The potential harm of inhaled anesthetics to reproductive health became a topic of many epidemiologic studies in the early 1970s [64]. A paramount survey performed with almost 50,000 operating room workers showed an increased risk for spontaneous abortion, teratogenic effects, cancer, and hepatic and renal disease in female workers [63]. Remarkably, the same teratogenic effects were also valid for the wives of the exposed male workers [64]. At that time, the most commonly used inhaled anesthetics included N2O, halothane, and ether [47]. In the subsequent years, anesthetics such as chloroform, ether, and halothane have been removed due to toxicity [2]. Currently, the oldest inhaled anesthetic still in use is N2O. In animal models, N2O has a teratogenic effect [65]. However, in clinical settings, the impact of N2O and other anesthetic gases in general is less obvious. While the first epidemiological studies from the early seventies reported spontaneous abortion and teratogenic effects due to occupational exposure [63,64], a subsequent scientific review rejected these conclusions based on methodological errors [66]. Even now, controversy remains due to conflicting results. A meta-analysis reported an association between inhaled anesthetics exposure in nurses and an increased risk of poor pregnancy outcomes [67]. On the other hand, a large survey among female doctors from the UK showed that anesthesiologists do not have higher rates of infertility when compared to other specialties that are not exposed to inhaled anesthetics [68].
It is important to emphasize that most of the studies on the subject were performed before scavenging systems were used and with inhaled anesthetics that are no longer in use. Therefore, the potential effects of chronic exposure to inhaled anesthetics regarding reproductive health might be even weaker [69]. However, based on the current literature, the impact of reproductive occupational and also other clinical health risks have not yet been proven [47,70].
Human biomonitoring (HBM) is an important tool to assess human exposure to exogenous substances such as chemical compounds and pollutants by measuring particular compounds or breakdown substances in material collected from subjects exposed to a determined risk agent [71,72]. Different sources of human material can be analyzed to evaluate the toxicity of an agent, including blood, buccal cells, and urine. In the anesthesia field, HBM has already been employed to evaluate the potential risks of occupational exposure to inhaled anesthetics, however, results have so far been inconsistent. There was a significant increase in chromosomal damage in medical staff exposed to inhaled anesthetics when compared with medical staff not exposed [73]. Another study investigated DNA lesions in operating room personnel and there was no significant difference when compared with the healthy population, except for a tendency to accumulate DNA lesions found only in anesthesiologists [74]. However, the authors considered the genotoxic effect to be very weak since there was no massive induction of DNA breaks in the exposed population. On the other hand, a different study demonstrated that WAGs induce sister chromatid changes, a phenomenon that is compared to the same genetic damage as smoking 11–20 cigarettes per day [75].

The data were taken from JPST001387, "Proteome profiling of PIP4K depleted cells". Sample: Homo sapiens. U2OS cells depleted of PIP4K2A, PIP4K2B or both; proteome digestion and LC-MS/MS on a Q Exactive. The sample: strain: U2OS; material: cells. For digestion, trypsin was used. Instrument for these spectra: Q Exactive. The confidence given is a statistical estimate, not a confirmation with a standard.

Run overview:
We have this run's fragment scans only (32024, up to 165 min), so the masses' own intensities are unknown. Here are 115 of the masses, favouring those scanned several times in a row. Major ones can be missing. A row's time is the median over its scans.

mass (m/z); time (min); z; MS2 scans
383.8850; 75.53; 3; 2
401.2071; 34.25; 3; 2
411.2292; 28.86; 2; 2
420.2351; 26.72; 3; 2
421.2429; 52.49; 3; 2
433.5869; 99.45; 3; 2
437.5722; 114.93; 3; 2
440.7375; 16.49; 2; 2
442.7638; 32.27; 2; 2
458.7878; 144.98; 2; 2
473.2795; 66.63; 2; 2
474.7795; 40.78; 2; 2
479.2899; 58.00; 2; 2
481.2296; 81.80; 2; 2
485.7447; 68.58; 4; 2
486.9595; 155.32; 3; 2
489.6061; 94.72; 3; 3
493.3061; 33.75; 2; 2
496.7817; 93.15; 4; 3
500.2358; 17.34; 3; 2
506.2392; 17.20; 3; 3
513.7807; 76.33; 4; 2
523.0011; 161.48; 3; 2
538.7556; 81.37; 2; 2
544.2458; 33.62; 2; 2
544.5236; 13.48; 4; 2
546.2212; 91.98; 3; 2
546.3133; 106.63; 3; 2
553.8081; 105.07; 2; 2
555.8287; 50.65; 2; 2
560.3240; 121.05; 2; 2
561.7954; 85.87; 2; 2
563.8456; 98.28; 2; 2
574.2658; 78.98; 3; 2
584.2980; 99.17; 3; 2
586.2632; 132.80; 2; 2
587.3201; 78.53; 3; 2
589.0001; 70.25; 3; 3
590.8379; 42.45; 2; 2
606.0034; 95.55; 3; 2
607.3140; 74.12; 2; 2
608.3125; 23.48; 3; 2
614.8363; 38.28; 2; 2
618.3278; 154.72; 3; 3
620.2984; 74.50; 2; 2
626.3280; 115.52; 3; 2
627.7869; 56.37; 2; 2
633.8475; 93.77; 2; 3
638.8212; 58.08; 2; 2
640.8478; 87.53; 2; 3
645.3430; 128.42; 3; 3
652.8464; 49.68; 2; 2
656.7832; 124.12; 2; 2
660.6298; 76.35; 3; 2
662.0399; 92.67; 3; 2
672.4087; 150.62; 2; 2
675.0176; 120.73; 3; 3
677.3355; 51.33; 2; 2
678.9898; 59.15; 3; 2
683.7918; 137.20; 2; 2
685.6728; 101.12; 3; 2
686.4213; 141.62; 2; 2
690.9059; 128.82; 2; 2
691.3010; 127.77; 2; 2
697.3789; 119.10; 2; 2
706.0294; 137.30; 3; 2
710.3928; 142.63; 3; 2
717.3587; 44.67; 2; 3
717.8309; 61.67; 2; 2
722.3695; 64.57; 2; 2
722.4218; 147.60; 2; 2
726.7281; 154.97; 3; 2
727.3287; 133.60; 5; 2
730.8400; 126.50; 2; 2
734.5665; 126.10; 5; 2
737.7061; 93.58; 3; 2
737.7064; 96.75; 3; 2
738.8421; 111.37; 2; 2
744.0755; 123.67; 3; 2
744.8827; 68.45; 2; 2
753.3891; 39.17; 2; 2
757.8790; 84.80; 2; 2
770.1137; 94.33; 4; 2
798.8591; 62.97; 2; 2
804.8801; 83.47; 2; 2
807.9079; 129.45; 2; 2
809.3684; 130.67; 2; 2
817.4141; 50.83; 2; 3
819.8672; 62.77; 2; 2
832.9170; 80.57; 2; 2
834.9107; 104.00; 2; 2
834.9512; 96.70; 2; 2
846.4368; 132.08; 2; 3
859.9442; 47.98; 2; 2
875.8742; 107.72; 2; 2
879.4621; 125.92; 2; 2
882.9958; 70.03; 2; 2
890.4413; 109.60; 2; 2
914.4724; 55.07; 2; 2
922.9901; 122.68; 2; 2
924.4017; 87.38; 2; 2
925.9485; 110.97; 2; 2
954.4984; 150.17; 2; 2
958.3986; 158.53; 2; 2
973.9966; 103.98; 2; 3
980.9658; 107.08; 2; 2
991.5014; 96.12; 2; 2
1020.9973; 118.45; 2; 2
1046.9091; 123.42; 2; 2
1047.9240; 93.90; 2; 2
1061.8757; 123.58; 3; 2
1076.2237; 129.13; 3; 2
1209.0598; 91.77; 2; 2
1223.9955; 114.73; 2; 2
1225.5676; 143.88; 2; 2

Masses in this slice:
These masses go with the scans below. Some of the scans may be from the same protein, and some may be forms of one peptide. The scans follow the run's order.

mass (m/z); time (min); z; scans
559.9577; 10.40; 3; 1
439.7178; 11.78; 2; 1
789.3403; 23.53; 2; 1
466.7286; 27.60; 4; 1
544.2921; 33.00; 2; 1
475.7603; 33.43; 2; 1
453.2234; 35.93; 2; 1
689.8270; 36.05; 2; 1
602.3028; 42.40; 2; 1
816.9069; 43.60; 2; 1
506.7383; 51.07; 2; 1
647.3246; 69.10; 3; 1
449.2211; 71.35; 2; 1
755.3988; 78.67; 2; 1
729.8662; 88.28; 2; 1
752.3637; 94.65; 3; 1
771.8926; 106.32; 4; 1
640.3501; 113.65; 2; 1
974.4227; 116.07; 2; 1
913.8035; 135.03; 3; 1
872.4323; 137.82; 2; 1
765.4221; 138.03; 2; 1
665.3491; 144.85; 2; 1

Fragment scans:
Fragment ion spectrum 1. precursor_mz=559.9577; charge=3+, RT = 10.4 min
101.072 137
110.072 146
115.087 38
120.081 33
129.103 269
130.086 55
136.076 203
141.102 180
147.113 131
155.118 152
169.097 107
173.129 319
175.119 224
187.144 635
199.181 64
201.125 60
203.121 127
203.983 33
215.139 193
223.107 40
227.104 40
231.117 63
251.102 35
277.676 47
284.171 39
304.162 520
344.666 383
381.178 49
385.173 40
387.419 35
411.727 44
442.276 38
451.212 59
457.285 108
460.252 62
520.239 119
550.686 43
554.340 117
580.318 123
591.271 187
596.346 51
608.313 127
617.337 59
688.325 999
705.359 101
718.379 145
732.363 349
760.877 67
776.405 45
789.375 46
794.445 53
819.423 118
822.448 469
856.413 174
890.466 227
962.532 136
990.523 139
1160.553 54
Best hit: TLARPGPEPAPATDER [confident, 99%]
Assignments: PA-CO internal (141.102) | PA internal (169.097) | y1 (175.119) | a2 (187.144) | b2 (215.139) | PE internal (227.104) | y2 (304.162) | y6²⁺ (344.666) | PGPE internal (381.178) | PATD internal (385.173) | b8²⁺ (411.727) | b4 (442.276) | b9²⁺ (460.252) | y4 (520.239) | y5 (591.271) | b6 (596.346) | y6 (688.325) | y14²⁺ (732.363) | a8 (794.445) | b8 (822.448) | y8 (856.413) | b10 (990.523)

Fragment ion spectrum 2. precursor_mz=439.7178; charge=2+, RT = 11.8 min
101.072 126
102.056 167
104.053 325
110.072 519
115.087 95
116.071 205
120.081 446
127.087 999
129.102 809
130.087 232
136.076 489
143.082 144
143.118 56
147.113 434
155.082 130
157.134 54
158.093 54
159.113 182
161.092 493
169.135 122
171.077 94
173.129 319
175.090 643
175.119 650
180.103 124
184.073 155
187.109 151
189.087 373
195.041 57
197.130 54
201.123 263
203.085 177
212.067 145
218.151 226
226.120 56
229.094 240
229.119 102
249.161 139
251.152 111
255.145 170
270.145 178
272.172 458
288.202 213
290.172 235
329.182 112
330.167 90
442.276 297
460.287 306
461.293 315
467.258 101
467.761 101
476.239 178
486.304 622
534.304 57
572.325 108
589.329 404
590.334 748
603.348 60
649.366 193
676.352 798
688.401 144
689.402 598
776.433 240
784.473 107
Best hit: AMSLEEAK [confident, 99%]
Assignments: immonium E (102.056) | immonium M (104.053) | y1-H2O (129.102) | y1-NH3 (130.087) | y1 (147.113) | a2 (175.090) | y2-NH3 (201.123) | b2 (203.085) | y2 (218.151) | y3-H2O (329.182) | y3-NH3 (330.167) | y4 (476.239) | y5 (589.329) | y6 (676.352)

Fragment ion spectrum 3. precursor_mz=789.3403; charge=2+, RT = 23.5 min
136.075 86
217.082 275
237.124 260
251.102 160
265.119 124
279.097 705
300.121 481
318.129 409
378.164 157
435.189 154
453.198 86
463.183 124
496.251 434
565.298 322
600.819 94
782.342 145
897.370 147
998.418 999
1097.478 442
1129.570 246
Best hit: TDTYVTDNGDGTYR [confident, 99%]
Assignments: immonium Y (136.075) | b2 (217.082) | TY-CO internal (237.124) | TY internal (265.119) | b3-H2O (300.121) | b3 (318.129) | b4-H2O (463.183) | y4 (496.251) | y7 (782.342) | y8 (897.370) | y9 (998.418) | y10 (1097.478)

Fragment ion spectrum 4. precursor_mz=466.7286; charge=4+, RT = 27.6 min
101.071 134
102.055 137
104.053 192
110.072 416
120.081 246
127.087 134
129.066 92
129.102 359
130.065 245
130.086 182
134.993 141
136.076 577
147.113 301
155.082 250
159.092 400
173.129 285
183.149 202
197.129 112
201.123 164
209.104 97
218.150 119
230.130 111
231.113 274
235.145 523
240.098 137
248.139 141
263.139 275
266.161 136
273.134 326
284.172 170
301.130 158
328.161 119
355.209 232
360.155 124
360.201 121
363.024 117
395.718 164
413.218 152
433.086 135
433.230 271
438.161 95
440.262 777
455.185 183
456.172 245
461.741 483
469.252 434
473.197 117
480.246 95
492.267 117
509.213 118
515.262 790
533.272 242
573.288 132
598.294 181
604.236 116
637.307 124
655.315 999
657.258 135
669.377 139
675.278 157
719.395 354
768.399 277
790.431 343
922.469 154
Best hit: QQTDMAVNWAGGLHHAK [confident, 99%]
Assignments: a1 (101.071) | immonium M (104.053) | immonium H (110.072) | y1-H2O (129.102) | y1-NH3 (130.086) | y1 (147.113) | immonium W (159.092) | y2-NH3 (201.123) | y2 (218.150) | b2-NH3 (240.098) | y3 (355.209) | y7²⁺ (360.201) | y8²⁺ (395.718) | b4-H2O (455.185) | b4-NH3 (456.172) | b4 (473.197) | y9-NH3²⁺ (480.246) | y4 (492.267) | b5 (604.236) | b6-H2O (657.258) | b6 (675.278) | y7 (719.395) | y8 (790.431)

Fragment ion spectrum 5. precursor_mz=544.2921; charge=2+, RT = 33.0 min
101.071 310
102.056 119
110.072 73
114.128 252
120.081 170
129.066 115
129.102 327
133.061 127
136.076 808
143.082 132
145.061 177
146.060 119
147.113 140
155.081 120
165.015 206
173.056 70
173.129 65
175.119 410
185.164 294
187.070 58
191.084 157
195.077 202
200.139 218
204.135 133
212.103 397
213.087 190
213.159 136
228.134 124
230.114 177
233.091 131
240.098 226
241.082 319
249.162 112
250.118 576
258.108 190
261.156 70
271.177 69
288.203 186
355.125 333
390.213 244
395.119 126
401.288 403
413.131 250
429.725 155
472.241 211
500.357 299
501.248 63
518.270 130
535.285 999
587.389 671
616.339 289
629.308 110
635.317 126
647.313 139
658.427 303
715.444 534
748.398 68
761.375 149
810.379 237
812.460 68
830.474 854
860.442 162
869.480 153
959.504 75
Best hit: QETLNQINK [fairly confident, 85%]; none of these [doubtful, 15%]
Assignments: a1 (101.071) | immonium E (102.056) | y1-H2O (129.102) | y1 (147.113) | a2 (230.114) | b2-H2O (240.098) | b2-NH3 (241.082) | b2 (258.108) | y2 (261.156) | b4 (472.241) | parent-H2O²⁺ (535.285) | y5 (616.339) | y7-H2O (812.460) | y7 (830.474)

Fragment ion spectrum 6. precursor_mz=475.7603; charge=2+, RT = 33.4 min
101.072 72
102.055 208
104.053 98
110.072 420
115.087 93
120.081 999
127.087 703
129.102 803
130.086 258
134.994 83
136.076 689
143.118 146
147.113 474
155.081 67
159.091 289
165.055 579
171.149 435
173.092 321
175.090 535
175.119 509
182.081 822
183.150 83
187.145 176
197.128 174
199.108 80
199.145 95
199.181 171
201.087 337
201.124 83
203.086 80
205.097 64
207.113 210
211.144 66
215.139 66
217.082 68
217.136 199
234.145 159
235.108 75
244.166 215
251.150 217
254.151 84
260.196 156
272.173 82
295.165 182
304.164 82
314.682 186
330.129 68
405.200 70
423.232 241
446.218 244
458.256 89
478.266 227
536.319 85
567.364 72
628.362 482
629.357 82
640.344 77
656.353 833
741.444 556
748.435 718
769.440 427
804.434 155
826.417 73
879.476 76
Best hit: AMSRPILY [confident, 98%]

A systematic review of biomonitoring studies in the operating room personnel concluded that healthcare workers exposed to inhaled anesthetics are at a risk for a cumulative genotoxic effect [76]. In accordance, a meta-analysis of DNA and chromosomal damage based on lymphocyte assays also demonstrated that individuals exposed to inhaled anesthetics show more genotoxic damage when compared with non-exposed individuals [77]. Conversely, a high level of occupational exposure to inhaled anesthetics was associated with genotoxicity in the micronucleus assay, whereas a low level was not [78]. The levels considered as low were within the range of the recommended threshold values from NIOSH, confirming its safety. In agreement, a systematic review found no evidence of adverse effects of inhaled anesthetics when exposure levels were kept within the recommended threshold levels [79].